Happy freakin’ 401(k) day!
As a financial expert, these are the holidays I nerd out about. Yeah, Halloween is cool… but what about celebrating your future self’s financial independence? That’s all treats, no tricks!
To celebrate the day, we’re going to dig into 401(k)s and whether it’s the right choice for your retirement plans.
What is a 401(k)?
First thing’s first. A 401(k) is a retirement account established by employers for employees that’s tied to the stock market. If you’re at a company that offers a 401(k), you can make contributions before the money hits your paycheck— in other words, it’s pre-tax— and your contribution is invested in an account with your name on it.
People get really excited by a 401(k) because sometimes an employer can make a matching contribution to your account, which is like getting free money.
However, don’t think of this money as tax-free because you do pay tax when you take the money out. If you take it out before you’re 59-and-a-half (yes, that is really the number that the IRS came up with), you have to pay penalty fees.
401(k)s do tend to be the most popular retirement plan, but that doesn’t mean it’s going to fulfil all of your needs. Remember, trusting your employer with your money is . . . trusting your employer with your money. Why not trust yourself instead?!
Most people don’t realize that 401(k)s aren’t actually meant to be retirement accounts. They are technically “profit sharing” accounts because they allow you to have 100% of your money in the company’s stock (which you should never do—hello Worldcom, Tyco, Enron). Maybe it’s just me, but the basic idea of having your retirement and your job being so closely linked seems less than ideal. After all, familiarity might breed contempt in family, but it breeds blindness in business. If you put all your money into your company’s stock and the company goes out of business, your livelihood is doubly screwed: now, with losing your job, and later, with losing your retirement savings.
Now, I don’t want to slam 401(k)’s on their holiday. 401(k)s can be great— but no financial vehicle is one-size-fits all, and I want to help you figure out if a 401(k) fits you juuuuust riiiiiight. So let’s cut to the chase.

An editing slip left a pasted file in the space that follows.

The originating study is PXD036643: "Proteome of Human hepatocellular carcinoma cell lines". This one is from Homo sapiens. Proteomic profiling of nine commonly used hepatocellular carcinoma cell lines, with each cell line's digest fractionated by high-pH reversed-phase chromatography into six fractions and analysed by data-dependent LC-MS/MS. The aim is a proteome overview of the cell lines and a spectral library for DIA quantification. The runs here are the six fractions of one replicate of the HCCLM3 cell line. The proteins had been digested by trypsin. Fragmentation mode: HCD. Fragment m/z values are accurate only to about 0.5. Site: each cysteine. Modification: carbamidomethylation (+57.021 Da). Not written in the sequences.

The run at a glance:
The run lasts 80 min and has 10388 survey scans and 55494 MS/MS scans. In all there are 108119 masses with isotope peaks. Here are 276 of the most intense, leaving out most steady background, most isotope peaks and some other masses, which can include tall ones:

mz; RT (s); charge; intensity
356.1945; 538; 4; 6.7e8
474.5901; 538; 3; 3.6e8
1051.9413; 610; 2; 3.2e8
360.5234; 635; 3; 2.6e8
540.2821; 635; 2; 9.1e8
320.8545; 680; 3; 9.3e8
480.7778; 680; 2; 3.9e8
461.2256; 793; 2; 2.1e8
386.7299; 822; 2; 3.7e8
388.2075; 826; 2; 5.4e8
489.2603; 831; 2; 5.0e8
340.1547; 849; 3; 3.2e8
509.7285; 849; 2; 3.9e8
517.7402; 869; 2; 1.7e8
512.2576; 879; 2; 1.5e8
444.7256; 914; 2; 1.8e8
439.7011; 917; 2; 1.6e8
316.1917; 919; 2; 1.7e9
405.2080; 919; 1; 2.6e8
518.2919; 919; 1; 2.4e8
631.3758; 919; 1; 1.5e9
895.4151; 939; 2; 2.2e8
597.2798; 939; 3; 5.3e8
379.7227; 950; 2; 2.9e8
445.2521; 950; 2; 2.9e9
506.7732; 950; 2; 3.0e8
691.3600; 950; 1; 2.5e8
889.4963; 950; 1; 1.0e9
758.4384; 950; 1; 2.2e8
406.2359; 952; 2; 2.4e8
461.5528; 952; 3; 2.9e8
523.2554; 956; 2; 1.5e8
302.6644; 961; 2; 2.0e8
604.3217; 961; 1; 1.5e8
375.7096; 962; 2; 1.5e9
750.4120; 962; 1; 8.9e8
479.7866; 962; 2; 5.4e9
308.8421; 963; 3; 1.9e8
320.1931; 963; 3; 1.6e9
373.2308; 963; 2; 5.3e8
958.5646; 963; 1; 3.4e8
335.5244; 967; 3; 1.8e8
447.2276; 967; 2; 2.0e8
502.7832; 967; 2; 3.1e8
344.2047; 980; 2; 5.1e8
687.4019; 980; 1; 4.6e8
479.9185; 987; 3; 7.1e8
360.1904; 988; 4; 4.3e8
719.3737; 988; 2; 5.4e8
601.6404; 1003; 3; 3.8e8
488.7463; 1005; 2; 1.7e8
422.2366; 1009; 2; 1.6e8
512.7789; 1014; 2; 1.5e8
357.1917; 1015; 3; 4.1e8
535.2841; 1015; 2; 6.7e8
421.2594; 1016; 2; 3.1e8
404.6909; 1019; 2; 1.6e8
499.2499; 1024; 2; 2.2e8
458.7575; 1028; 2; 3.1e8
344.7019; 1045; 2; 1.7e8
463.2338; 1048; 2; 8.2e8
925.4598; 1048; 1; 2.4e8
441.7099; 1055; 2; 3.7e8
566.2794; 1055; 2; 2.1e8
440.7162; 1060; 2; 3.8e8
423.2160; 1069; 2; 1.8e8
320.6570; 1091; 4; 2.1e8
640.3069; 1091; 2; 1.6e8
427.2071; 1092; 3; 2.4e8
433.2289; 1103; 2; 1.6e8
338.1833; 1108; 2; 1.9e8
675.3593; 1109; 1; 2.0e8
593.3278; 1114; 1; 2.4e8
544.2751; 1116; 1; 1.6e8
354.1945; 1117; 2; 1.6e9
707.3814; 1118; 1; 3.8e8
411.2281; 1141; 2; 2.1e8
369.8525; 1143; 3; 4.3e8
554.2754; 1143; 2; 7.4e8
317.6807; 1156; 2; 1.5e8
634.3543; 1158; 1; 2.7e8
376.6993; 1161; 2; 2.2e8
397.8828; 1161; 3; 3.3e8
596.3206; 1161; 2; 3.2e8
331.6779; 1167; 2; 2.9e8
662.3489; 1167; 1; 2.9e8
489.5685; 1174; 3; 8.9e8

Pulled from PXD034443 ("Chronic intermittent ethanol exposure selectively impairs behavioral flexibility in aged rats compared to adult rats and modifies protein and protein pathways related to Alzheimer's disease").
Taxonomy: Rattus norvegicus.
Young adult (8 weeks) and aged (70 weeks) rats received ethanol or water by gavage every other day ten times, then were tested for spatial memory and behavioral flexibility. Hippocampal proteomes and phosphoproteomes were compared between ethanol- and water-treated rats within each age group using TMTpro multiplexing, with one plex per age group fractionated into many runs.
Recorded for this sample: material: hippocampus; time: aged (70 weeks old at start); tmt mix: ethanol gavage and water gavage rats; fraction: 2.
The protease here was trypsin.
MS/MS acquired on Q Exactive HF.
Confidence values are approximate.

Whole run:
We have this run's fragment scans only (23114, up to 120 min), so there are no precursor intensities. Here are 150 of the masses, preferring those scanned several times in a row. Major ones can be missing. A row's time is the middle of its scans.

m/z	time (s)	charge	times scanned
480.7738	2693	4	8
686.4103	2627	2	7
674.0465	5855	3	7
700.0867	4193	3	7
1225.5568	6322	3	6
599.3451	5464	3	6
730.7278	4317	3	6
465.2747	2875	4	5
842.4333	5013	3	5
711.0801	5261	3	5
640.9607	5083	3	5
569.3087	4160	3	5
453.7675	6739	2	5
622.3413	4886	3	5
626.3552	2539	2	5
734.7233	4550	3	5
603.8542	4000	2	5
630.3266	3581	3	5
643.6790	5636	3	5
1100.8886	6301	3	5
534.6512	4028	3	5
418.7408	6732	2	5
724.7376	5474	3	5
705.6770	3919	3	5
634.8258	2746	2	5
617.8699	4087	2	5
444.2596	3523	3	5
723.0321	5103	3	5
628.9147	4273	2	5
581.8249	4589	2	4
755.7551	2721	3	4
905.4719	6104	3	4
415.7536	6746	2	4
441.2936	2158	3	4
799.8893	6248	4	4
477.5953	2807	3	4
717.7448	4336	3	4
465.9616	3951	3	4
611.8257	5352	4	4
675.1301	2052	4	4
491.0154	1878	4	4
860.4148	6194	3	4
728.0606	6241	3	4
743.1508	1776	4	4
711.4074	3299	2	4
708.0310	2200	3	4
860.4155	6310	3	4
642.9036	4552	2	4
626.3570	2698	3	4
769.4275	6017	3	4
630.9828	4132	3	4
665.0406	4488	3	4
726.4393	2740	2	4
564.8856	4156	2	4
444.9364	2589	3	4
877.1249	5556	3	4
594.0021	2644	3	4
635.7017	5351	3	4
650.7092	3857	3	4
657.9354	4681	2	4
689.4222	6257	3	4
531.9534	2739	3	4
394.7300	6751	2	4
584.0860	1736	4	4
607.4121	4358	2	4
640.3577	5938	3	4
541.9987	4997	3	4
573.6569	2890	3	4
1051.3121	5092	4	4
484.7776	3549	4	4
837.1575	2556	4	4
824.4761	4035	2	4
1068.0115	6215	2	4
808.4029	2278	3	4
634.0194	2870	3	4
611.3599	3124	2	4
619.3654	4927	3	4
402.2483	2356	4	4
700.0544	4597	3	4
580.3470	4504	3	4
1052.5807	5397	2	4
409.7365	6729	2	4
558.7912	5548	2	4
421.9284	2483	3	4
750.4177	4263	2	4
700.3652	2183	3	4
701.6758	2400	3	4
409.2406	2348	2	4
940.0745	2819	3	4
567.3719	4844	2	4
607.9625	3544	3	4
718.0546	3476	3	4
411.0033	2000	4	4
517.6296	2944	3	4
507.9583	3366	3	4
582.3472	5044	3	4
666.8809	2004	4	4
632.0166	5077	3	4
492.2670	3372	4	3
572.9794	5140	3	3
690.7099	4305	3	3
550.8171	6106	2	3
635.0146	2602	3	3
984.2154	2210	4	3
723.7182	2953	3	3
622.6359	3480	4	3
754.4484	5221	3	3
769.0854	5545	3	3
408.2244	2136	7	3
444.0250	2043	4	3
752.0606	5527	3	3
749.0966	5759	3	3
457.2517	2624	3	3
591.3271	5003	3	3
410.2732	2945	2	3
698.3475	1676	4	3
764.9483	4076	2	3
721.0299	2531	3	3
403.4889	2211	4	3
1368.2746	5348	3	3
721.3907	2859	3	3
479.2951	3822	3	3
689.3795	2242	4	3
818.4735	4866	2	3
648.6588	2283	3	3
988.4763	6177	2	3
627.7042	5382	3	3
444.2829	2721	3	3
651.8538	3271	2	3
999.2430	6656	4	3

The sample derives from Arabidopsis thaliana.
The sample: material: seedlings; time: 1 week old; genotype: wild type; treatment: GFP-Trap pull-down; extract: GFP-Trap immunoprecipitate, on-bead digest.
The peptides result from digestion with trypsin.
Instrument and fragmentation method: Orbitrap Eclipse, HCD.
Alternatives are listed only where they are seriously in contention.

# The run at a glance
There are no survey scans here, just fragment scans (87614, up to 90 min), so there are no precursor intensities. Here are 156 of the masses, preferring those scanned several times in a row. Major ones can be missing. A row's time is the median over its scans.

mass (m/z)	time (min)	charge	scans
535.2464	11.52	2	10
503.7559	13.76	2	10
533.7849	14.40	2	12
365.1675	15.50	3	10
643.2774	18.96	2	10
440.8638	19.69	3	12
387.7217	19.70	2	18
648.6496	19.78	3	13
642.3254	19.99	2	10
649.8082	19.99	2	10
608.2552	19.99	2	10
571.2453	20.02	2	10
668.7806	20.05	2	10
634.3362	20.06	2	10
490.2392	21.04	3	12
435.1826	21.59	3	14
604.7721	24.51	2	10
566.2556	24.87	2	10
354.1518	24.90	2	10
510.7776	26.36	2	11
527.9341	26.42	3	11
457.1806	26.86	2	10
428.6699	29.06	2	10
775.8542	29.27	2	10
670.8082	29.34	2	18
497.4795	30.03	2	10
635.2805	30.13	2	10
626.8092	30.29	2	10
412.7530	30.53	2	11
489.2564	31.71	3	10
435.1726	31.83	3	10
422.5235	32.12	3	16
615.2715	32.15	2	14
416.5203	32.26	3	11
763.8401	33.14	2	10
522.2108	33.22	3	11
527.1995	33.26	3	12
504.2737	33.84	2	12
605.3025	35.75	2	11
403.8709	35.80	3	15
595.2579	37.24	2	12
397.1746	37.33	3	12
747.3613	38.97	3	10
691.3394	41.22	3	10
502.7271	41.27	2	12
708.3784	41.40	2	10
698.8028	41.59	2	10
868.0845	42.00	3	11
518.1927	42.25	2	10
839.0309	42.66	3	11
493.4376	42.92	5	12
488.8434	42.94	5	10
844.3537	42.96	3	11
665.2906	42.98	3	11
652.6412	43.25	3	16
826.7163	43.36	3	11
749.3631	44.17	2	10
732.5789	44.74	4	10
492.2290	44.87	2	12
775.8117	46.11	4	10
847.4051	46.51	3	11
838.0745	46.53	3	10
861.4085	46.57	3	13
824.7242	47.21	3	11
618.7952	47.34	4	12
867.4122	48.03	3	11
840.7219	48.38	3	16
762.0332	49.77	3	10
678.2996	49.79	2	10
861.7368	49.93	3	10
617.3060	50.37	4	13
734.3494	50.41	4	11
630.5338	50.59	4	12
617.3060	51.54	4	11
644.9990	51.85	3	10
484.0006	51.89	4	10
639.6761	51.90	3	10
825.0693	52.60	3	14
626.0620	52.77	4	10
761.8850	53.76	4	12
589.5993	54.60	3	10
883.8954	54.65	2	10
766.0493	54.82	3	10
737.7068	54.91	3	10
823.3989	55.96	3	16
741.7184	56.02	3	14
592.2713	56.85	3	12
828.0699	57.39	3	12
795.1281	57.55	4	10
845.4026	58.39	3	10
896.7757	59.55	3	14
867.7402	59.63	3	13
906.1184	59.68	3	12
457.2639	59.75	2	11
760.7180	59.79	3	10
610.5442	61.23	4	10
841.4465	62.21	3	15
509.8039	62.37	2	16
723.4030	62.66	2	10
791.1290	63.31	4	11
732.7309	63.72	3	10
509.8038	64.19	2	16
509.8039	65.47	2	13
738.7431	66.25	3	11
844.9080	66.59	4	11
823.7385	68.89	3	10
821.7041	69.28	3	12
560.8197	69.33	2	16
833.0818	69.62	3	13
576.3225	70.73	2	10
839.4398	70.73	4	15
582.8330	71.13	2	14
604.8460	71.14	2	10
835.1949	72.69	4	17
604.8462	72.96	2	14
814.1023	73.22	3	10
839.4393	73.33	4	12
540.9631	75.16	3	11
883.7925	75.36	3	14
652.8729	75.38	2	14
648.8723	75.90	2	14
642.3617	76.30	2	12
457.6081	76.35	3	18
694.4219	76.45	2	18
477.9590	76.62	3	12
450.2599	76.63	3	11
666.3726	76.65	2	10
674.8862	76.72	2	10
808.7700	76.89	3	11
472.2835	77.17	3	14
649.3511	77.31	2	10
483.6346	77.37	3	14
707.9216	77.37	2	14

A 401(k) is right for you if:
- Your employer matches your contributions.
- You need something easy or you won’t save at all. No shame if that’s you!
- You want to go craaa-zy with your contributions and open different accounts…you don’t have to be exclusive, the more the merrier. The limit for a 401(k)s in 2022 is $20,500 for your personal contributions.
- You might need to borrow from yourself. Typically if you have to borrow from your 401(k), penalties and taxes are involved. However, there are a few exceptions for qualifying situations. Before making any early withdrawal, you should talk to your HR department to understand the rules.
That’s that. Let’s look at the other side of the coin.
A 401(k) is not right for you if:
- You don’t have six to nine months of emergency reserves in the bank. Yes, you need to save for retirement, but you need liquidity first. You can’t pay for stuff with a 401(k).
- Your employer doesn’t match your contributions. Many do, but not all, so check. Many companies suspended 401(k) matching as a cost-saving measure during the pandemic.
- You have a significant amount of credit card debt. Paying down debt is a form of long-term savings, because if you don’t pay it down now, you’ll pay more and save less later. Avoid the potential avalanche of debt and tackle the mountain of interest-accumulating bills first.
- You want freedom of choice on fees and investment options. Since this is your employer’s show, they pick the plan and the fees. You get a few options, but that’s it. Even if the fees seem small at the time, they add up, and you may be able to do better if you feel adventurous and studious enough to tackle it on your own.
So, how’d you do?
Regardless of your answer, I can’t end this article without a big plea— and I need you to listen really closely for this one: if you decided a 401(k) is not right for you, you need to decide what other retirement vehicle will take its place. Likely, even if you are going to sign up for a 401(k), you will need to use other retirement vehicles to ensure you’ll get the life you want in retirement. One of the biggest financial issues that bite people in the butt is not saving enough for retirement— so, take 401(k) Day to set yourself up for financial success in retirement. You future self will thank you!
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